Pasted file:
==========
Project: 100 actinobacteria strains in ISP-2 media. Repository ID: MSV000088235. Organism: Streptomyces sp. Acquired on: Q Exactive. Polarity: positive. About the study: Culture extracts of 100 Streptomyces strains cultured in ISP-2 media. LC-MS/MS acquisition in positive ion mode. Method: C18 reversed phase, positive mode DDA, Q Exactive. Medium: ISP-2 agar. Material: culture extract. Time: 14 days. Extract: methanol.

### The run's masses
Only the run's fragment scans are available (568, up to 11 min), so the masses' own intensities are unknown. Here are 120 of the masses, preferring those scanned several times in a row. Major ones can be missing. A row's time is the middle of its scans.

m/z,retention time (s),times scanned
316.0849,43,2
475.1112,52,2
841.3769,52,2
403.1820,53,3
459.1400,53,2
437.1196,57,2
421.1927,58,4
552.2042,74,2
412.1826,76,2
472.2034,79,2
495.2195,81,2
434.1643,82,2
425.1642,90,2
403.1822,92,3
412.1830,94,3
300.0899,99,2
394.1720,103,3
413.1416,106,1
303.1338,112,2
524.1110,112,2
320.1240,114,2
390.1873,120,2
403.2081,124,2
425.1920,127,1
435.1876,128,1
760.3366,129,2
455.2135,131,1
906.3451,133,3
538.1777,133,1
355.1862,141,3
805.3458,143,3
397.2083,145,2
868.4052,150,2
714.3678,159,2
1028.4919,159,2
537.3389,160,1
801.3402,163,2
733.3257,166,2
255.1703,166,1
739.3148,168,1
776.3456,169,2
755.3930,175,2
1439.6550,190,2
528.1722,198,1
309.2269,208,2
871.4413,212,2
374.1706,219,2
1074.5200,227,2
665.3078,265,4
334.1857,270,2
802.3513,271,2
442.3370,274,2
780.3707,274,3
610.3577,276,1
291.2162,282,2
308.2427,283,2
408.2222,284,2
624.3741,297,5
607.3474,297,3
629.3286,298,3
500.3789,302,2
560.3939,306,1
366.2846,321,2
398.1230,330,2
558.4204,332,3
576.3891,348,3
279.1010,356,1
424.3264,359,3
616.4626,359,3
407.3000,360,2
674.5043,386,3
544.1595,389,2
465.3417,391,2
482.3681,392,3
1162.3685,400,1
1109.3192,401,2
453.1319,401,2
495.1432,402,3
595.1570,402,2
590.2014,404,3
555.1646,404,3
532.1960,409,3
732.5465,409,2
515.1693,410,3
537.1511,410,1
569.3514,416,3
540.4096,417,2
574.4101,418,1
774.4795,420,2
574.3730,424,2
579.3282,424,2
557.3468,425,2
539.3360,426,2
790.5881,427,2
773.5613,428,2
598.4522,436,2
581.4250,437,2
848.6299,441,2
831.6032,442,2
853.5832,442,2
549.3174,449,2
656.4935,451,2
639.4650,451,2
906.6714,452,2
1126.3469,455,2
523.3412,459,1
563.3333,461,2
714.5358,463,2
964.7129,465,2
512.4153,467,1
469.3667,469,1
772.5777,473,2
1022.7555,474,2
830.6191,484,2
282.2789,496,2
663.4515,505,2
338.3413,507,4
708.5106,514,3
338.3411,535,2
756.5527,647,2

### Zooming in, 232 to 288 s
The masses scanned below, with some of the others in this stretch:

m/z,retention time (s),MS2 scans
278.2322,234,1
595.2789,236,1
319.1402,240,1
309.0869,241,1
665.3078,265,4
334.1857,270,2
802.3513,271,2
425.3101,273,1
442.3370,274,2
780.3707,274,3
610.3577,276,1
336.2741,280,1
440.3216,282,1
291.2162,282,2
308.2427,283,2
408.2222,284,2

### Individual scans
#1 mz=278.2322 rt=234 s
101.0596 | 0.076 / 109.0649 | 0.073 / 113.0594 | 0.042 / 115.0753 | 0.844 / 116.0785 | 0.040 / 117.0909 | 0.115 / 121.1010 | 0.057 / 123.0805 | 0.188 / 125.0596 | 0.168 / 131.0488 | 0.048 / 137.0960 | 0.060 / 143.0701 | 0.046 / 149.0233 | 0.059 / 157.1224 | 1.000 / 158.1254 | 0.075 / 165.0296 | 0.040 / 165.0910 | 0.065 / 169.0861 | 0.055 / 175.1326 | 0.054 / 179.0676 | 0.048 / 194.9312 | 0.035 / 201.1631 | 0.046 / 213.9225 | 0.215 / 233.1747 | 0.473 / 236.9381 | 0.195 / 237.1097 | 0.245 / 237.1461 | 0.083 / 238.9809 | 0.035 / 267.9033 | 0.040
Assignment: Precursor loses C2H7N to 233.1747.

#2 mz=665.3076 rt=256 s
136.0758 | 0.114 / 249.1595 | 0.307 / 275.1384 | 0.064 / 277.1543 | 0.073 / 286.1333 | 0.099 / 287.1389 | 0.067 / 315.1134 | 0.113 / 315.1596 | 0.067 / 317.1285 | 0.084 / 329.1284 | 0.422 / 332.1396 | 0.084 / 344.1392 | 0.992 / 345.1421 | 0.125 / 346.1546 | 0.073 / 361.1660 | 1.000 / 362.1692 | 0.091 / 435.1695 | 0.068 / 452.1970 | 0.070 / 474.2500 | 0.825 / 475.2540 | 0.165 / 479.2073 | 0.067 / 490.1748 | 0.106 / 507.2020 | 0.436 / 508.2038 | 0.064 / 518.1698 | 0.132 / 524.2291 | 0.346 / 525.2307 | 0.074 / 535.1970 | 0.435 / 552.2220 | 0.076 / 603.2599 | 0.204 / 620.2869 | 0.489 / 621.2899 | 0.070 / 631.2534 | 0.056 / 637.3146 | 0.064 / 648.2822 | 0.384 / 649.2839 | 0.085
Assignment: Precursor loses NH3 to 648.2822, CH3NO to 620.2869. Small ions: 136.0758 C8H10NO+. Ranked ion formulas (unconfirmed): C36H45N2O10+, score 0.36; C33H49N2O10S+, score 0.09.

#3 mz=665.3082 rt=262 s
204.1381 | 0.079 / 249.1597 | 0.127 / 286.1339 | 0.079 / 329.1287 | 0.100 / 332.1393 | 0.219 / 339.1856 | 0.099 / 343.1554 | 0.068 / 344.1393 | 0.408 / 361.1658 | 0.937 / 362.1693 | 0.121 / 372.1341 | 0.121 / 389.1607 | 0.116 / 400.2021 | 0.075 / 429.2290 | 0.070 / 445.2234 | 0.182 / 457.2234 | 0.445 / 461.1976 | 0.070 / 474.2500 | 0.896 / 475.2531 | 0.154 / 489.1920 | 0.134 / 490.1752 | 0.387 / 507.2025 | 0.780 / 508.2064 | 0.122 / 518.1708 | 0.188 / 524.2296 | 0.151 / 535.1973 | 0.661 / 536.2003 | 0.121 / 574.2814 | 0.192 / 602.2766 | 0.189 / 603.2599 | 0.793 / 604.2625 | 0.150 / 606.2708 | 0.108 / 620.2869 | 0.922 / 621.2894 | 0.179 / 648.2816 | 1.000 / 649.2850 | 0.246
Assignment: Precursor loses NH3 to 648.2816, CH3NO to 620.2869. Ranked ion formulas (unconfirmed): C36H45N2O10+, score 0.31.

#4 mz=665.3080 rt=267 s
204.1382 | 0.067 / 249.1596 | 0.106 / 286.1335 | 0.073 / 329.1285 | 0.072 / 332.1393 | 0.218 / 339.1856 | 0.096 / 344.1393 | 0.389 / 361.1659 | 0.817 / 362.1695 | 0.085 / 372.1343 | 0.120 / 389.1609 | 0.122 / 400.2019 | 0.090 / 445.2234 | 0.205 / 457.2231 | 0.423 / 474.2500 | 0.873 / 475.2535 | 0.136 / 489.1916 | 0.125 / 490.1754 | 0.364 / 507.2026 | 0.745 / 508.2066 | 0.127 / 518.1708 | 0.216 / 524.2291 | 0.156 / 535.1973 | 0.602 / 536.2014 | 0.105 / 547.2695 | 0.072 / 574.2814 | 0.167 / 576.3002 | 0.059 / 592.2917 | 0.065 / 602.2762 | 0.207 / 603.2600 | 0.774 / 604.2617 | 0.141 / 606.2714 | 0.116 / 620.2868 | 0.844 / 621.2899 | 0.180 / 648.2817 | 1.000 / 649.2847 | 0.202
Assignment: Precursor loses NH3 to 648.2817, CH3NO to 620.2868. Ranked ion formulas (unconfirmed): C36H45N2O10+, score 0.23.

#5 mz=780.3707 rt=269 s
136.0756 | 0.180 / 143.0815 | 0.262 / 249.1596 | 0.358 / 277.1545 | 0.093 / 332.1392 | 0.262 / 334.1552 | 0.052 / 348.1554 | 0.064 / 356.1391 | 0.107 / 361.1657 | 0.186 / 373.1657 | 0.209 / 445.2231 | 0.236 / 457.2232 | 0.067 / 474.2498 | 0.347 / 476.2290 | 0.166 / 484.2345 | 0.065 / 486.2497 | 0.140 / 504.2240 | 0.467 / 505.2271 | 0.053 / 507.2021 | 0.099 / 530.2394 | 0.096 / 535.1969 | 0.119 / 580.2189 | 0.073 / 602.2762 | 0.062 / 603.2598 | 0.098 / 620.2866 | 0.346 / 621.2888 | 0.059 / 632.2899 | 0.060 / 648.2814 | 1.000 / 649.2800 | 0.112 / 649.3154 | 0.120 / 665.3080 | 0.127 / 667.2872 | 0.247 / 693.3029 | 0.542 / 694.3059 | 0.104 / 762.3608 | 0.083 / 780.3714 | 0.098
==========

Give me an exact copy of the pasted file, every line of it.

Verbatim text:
Project: 100 actinobacteria strains in ISP-2 media. Repository ID: MSV000088235. Organism: Streptomyces sp. Acquired on: Q Exactive. Polarity: positive. About the study: Culture extracts of 100 Streptomyces strains cultured in ISP-2 media. LC-MS/MS acquisition in positive ion mode. Method: C18 reversed phase, positive mode DDA, Q Exactive. Medium: ISP-2 agar. Material: culture extract. Time: 14 days. Extract: methanol.

### The run's masses
Only the run's fragment scans are available (568, up to 11 min), so the masses' own intensities are unknown. Here are 120 of the masses, preferring those scanned several times in a row. Major ones can be missing. A row's time is the middle of its scans.

m/z,retention time (s),times scanned
316.0849,43,2
475.1112,52,2
841.3769,52,2
403.1820,53,3
459.1400,53,2
437.1196,57,2
421.1927,58,4
552.2042,74,2
412.1826,76,2
472.2034,79,2
495.2195,81,2
434.1643,82,2
425.1642,90,2
403.1822,92,3
412.1830,94,3
300.0899,99,2
394.1720,103,3
413.1416,106,1
303.1338,112,2
524.1110,112,2
320.1240,114,2
390.1873,120,2
403.2081,124,2
425.1920,127,1
435.1876,128,1
760.3366,129,2
455.2135,131,1
906.3451,133,3
538.1777,133,1
355.1862,141,3
805.3458,143,3
397.2083,145,2
868.4052,150,2
714.3678,159,2
1028.4919,159,2
537.3389,160,1
801.3402,163,2
733.3257,166,2
255.1703,166,1
739.3148,168,1
776.3456,169,2
755.3930,175,2
1439.6550,190,2
528.1722,198,1
309.2269,208,2
871.4413,212,2
374.1706,219,2
1074.5200,227,2
665.3078,265,4
334.1857,270,2
802.3513,271,2
442.3370,274,2
780.3707,274,3
610.3577,276,1
291.2162,282,2
308.2427,283,2
408.2222,284,2
624.3741,297,5
607.3474,297,3
629.3286,298,3
500.3789,302,2
560.3939,306,1
366.2846,321,2
398.1230,330,2
558.4204,332,3
576.3891,348,3
279.1010,356,1
424.3264,359,3
616.4626,359,3
407.3000,360,2
674.5043,386,3
544.1595,389,2
465.3417,391,2
482.3681,392,3
1162.3685,400,1
1109.3192,401,2
453.1319,401,2
495.1432,402,3
595.1570,402,2
590.2014,404,3
555.1646,404,3
532.1960,409,3
732.5465,409,2
515.1693,410,3
537.1511,410,1
569.3514,416,3
540.4096,417,2
574.4101,418,1
774.4795,420,2
574.3730,424,2
579.3282,424,2
557.3468,425,2
539.3360,426,2
790.5881,427,2
773.5613,428,2
598.4522,436,2
581.4250,437,2
848.6299,441,2
831.6032,442,2
853.5832,442,2
549.3174,449,2
656.4935,451,2
639.4650,451,2
906.6714,452,2
1126.3469,455,2
523.3412,459,1
563.3333,461,2
714.5358,463,2
964.7129,465,2
512.4153,467,1
469.3667,469,1
772.5777,473,2
1022.7555,474,2
830.6191,484,2
282.2789,496,2
663.4515,505,2
338.3413,507,4
708.5106,514,3
338.3411,535,2
756.5527,647,2

### Zooming in, 232 to 288 s
The masses scanned below, with some of the others in this stretch:

m/z,retention time (s),MS2 scans
278.2322,234,1
595.2789,236,1
319.1402,240,1
309.0869,241,1
665.3078,265,4
334.1857,270,2
802.3513,271,2
425.3101,273,1
442.3370,274,2
780.3707,274,3
610.3577,276,1
336.2741,280,1
440.3216,282,1
291.2162,282,2
308.2427,283,2
408.2222,284,2

### Individual scans
#1 mz=278.2322 rt=234 s
101.0596 | 0.076 / 109.0649 | 0.073 / 113.0594 | 0.042 / 115.0753 | 0.844 / 116.0785 | 0.040 / 117.0909 | 0.115 / 121.1010 | 0.057 / 123.0805 | 0.188 / 125.0596 | 0.168 / 131.0488 | 0.048 / 137.0960 | 0.060 / 143.0701 | 0.046 / 149.0233 | 0.059 / 157.1224 | 1.000 / 158.1254 | 0.075 / 165.0296 | 0.040 / 165.0910 | 0.065 / 169.0861 | 0.055 / 175.1326 | 0.054 / 179.0676 | 0.048 / 194.9312 | 0.035 / 201.1631 | 0.046 / 213.9225 | 0.215 / 233.1747 | 0.473 / 236.9381 | 0.195 / 237.1097 | 0.245 / 237.1461 | 0.083 / 238.9809 | 0.035 / 267.9033 | 0.040
Assignment: Precursor loses C2H7N to 233.1747.

#2 mz=665.3076 rt=256 s
136.0758 | 0.114 / 249.1595 | 0.307 / 275.1384 | 0.064 / 277.1543 | 0.073 / 286.1333 | 0.099 / 287.1389 | 0.067 / 315.1134 | 0.113 / 315.1596 | 0.067 / 317.1285 | 0.084 / 329.1284 | 0.422 / 332.1396 | 0.084 / 344.1392 | 0.992 / 345.1421 | 0.125 / 346.1546 | 0.073 / 361.1660 | 1.000 / 362.1692 | 0.091 / 435.1695 | 0.068 / 452.1970 | 0.070 / 474.2500 | 0.825 / 475.2540 | 0.165 / 479.2073 | 0.067 / 490.1748 | 0.106 / 507.2020 | 0.436 / 508.2038 | 0.064 / 518.1698 | 0.132 / 524.2291 | 0.346 / 525.2307 | 0.074 / 535.1970 | 0.435 / 552.2220 | 0.076 / 603.2599 | 0.204 / 620.2869 | 0.489 / 621.2899 | 0.070 / 631.2534 | 0.056 / 637.3146 | 0.064 / 648.2822 | 0.384 / 649.2839 | 0.085
Assignment: Precursor loses NH3 to 648.2822, CH3NO to 620.2869. Small ions: 136.0758 C8H10NO+. Ranked ion formulas (unconfirmed): C36H45N2O10+, score 0.36; C33H49N2O10S+, score 0.09.

#3 mz=665.3082 rt=262 s
204.1381 | 0.079 / 249.1597 | 0.127 / 286.1339 | 0.079 / 329.1287 | 0.100 / 332.1393 | 0.219 / 339.1856 | 0.099 / 343.1554 | 0.068 / 344.1393 | 0.408 / 361.1658 | 0.937 / 362.1693 | 0.121 / 372.1341 | 0.121 / 389.1607 | 0.116 / 400.2021 | 0.075 / 429.2290 | 0.070 / 445.2234 | 0.182 / 457.2234 | 0.445 / 461.1976 | 0.070 / 474.2500 | 0.896 / 475.2531 | 0.154 / 489.1920 | 0.134 / 490.1752 | 0.387 / 507.2025 | 0.780 / 508.2064 | 0.122 / 518.1708 | 0.188 / 524.2296 | 0.151 / 535.1973 | 0.661 / 536.2003 | 0.121 / 574.2814 | 0.192 / 602.2766 | 0.189 / 603.2599 | 0.793 / 604.2625 | 0.150 / 606.2708 | 0.108 / 620.2869 | 0.922 / 621.2894 | 0.179 / 648.2816 | 1.000 / 649.2850 | 0.246
Assignment: Precursor loses NH3 to 648.2816, CH3NO to 620.2869. Ranked ion formulas (unconfirmed): C36H45N2O10+, score 0.31.

#4 mz=665.3080 rt=267 s
204.1382 | 0.067 / 249.1596 | 0.106 / 286.1335 | 0.073 / 329.1285 | 0.072 / 332.1393 | 0.218 / 339.1856 | 0.096 / 344.1393 | 0.389 / 361.1659 | 0.817 / 362.1695 | 0.085 / 372.1343 | 0.120 / 389.1609 | 0.122 / 400.2019 | 0.090 / 445.2234 | 0.205 / 457.2231 | 0.423 / 474.2500 | 0.873 / 475.2535 | 0.136 / 489.1916 | 0.125 / 490.1754 | 0.364 / 507.2026 | 0.745 / 508.2066 | 0.127 / 518.1708 | 0.216 / 524.2291 | 0.156 / 535.1973 | 0.602 / 536.2014 | 0.105 / 547.2695 | 0.072 / 574.2814 | 0.167 / 576.3002 | 0.059 / 592.2917 | 0.065 / 602.2762 | 0.207 / 603.2600 | 0.774 / 604.2617 | 0.141 / 606.2714 | 0.116 / 620.2868 | 0.844 / 621.2899 | 0.180 / 648.2817 | 1.000 / 649.2847 | 0.202
Assignment: Precursor loses NH3 to 648.2817, CH3NO to 620.2868. Ranked ion formulas (unconfirmed): C36H45N2O10+, score 0.23.

#5 mz=780.3707 rt=269 s
136.0756 | 0.180 / 143.0815 | 0.262 / 249.1596 | 0.358 / 277.1545 | 0.093 / 332.1392 | 0.262 / 334.1552 | 0.052 / 348.1554 | 0.064 / 356.1391 | 0.107 / 361.1657 | 0.186 / 373.1657 | 0.209 / 445.2231 | 0.236 / 457.2232 | 0.067 / 474.2498 | 0.347 / 476.2290 | 0.166 / 484.2345 | 0.065 / 486.2497 | 0.140 / 504.2240 | 0.467 / 505.2271 | 0.053 / 507.2021 | 0.099 / 530.2394 | 0.096 / 535.1969 | 0.119 / 580.2189 | 0.073 / 602.2762 | 0.062 / 603.2598 | 0.098 / 620.2866 | 0.346 / 621.2888 | 0.059 / 632.2899 | 0.060 / 648.2814 | 1.000 / 649.2800 | 0.112 / 649.3154 | 0.120 / 665.3080 | 0.127 / 667.2872 | 0.247 / 693.3029 | 0.542 / 694.3059 | 0.104 / 762.3608 | 0.083 / 780.3714 | 0.098